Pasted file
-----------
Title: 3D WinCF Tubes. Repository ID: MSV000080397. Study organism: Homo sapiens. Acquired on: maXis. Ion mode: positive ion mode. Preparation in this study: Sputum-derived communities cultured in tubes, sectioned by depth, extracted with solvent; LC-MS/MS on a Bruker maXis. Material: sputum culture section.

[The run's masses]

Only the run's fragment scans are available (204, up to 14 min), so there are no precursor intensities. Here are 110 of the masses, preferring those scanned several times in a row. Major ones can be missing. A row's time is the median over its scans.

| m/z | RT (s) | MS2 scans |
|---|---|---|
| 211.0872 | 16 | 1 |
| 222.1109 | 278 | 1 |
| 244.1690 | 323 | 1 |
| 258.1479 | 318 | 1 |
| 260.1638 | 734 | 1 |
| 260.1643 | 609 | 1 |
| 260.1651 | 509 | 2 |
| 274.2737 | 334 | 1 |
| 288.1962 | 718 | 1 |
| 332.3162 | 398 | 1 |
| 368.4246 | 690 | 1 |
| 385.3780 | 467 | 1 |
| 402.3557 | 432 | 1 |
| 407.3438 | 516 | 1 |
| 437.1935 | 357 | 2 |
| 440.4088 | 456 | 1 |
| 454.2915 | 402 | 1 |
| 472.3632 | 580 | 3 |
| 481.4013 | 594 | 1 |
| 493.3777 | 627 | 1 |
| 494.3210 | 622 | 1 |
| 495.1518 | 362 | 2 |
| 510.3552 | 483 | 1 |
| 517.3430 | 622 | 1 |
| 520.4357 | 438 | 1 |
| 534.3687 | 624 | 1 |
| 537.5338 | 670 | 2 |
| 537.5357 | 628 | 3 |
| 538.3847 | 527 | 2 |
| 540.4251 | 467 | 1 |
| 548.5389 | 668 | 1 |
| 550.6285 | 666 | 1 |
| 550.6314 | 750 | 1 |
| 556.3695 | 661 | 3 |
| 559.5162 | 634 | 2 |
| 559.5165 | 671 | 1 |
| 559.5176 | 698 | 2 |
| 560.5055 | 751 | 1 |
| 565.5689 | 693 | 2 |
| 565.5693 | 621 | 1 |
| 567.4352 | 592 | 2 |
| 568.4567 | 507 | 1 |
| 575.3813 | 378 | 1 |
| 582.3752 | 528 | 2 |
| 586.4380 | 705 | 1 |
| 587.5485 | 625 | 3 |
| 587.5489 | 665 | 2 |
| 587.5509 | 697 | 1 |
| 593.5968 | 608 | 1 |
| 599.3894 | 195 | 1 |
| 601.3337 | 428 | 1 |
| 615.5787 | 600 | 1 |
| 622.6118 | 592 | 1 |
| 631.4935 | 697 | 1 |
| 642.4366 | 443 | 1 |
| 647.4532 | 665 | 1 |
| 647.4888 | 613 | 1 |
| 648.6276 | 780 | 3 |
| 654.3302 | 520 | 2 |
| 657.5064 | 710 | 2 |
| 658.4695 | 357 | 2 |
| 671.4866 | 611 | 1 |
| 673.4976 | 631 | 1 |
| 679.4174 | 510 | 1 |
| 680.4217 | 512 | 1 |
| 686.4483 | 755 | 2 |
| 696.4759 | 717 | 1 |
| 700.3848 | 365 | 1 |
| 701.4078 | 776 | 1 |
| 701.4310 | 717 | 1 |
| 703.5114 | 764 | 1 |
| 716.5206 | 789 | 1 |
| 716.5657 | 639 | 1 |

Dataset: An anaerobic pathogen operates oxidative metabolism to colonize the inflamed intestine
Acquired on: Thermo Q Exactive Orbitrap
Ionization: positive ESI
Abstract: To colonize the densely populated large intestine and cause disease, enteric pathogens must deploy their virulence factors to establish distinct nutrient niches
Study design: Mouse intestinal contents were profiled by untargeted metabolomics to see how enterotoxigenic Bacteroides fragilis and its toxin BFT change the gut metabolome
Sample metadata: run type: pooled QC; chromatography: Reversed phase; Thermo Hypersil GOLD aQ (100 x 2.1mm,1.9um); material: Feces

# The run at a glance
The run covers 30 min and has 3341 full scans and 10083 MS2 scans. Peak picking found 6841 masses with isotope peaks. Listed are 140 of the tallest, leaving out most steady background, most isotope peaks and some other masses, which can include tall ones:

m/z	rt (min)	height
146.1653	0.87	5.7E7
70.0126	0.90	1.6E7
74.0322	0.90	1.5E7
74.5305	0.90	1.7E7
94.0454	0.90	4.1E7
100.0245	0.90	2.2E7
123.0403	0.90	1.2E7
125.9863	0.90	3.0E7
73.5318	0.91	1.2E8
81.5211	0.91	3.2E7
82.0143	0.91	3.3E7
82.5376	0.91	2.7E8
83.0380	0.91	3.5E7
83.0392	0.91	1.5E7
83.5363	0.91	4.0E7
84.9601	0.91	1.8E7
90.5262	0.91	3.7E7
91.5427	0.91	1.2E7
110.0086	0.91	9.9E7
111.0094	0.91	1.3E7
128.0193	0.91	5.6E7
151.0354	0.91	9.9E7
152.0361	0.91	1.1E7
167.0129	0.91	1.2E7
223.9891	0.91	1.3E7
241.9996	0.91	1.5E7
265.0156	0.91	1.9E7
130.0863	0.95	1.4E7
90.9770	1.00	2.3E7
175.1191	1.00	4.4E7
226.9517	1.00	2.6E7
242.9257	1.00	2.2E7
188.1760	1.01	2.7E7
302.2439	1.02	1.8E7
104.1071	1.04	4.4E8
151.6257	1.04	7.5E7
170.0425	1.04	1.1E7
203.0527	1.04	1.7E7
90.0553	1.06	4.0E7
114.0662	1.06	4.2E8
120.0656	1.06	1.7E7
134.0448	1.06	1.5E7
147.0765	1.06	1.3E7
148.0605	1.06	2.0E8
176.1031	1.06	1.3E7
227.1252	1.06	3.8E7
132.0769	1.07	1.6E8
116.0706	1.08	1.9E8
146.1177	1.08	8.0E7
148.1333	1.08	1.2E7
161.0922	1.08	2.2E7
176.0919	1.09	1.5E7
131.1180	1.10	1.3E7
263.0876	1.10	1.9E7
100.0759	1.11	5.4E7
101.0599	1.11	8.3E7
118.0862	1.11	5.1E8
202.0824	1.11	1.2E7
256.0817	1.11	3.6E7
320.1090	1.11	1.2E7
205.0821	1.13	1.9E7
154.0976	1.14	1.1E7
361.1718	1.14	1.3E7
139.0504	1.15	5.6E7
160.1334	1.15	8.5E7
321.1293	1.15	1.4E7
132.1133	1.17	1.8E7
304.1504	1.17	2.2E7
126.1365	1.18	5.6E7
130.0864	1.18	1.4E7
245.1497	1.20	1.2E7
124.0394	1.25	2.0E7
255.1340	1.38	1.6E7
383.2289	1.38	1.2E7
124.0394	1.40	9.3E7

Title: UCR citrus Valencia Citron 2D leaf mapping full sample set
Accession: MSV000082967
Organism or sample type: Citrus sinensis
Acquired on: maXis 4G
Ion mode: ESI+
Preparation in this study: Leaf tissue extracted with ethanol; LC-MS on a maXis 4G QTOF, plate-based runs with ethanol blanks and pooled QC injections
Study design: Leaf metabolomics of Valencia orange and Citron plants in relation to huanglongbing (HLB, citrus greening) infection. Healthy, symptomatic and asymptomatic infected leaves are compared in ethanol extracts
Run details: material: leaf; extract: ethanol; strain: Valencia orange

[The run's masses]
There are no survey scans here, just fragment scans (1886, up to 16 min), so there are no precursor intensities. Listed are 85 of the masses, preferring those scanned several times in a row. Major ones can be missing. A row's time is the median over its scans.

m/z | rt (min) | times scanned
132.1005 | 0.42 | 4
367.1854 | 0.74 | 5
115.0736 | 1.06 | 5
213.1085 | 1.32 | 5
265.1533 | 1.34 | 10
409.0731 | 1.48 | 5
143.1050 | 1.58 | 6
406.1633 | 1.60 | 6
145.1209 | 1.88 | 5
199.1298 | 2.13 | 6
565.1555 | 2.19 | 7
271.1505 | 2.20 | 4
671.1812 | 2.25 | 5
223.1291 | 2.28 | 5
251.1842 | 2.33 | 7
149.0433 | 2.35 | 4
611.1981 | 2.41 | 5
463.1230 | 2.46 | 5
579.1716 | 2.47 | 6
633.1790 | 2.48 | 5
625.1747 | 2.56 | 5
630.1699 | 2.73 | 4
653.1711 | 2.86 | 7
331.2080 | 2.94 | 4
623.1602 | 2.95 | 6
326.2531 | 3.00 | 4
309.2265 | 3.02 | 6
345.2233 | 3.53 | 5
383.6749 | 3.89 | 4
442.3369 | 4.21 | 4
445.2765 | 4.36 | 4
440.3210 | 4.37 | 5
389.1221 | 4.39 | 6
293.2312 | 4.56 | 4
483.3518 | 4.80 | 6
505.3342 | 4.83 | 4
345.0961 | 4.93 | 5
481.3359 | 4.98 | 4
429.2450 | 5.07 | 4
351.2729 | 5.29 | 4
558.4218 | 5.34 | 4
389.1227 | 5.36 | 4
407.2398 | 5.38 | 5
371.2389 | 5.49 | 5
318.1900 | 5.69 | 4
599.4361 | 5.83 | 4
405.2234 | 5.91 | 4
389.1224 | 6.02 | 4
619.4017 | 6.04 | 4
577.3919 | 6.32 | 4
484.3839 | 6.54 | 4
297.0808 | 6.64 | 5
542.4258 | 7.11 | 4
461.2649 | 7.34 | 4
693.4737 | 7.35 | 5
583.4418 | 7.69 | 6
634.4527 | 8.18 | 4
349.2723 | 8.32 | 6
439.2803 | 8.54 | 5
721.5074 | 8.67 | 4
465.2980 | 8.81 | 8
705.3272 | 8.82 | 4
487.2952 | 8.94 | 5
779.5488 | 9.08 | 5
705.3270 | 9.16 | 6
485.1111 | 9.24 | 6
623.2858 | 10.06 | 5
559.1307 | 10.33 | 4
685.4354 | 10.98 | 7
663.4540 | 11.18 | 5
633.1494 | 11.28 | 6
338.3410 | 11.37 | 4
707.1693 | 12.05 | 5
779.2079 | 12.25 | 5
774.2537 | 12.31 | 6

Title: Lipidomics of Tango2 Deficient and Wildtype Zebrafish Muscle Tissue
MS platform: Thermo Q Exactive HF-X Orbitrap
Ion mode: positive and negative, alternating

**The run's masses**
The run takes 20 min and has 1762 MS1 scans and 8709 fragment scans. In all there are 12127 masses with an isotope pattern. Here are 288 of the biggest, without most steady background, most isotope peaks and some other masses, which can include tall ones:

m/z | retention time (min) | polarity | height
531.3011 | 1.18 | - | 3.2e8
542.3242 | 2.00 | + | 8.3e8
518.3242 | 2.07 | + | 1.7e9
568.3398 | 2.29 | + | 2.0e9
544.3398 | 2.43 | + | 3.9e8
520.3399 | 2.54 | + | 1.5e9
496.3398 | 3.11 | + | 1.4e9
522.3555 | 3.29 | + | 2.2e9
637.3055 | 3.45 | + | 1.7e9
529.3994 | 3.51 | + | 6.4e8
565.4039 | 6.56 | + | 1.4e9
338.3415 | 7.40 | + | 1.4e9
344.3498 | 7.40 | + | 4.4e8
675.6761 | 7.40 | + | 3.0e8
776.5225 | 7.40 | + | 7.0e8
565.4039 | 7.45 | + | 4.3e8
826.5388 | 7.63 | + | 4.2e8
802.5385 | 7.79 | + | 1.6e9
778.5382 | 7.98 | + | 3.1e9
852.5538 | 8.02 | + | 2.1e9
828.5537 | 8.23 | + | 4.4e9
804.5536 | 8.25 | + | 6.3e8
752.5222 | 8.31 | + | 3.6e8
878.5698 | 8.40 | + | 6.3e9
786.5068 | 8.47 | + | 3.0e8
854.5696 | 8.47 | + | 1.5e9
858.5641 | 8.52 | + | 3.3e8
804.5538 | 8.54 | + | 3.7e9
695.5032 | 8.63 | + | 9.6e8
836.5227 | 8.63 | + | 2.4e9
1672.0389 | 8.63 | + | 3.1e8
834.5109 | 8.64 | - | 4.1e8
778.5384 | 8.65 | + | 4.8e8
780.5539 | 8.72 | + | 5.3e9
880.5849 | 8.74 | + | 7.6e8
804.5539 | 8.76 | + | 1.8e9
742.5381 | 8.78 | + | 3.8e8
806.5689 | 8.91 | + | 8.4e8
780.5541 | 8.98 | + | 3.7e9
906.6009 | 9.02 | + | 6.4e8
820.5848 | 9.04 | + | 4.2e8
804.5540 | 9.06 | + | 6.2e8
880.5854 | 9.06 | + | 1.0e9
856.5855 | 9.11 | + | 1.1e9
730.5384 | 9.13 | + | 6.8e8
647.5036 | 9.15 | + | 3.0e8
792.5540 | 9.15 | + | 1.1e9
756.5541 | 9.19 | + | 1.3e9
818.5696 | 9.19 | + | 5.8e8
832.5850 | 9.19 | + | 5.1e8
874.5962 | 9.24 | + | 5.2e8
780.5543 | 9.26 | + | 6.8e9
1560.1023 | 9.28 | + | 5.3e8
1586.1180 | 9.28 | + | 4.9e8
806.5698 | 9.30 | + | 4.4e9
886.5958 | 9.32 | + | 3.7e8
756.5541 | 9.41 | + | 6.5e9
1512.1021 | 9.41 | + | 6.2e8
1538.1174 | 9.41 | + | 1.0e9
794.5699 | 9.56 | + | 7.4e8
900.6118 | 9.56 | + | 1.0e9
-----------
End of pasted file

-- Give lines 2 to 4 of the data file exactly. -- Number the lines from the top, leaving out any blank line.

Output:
[The run's masses]

Only the run's fragment scans are available (204, up to 14 min), so there are no precursor intensities. Here are 110 of the masses, preferring those scanned several times in a row. Major ones can be missing. A row's time is the median over its scans.

| m/z | RT (s) | MS2 scans |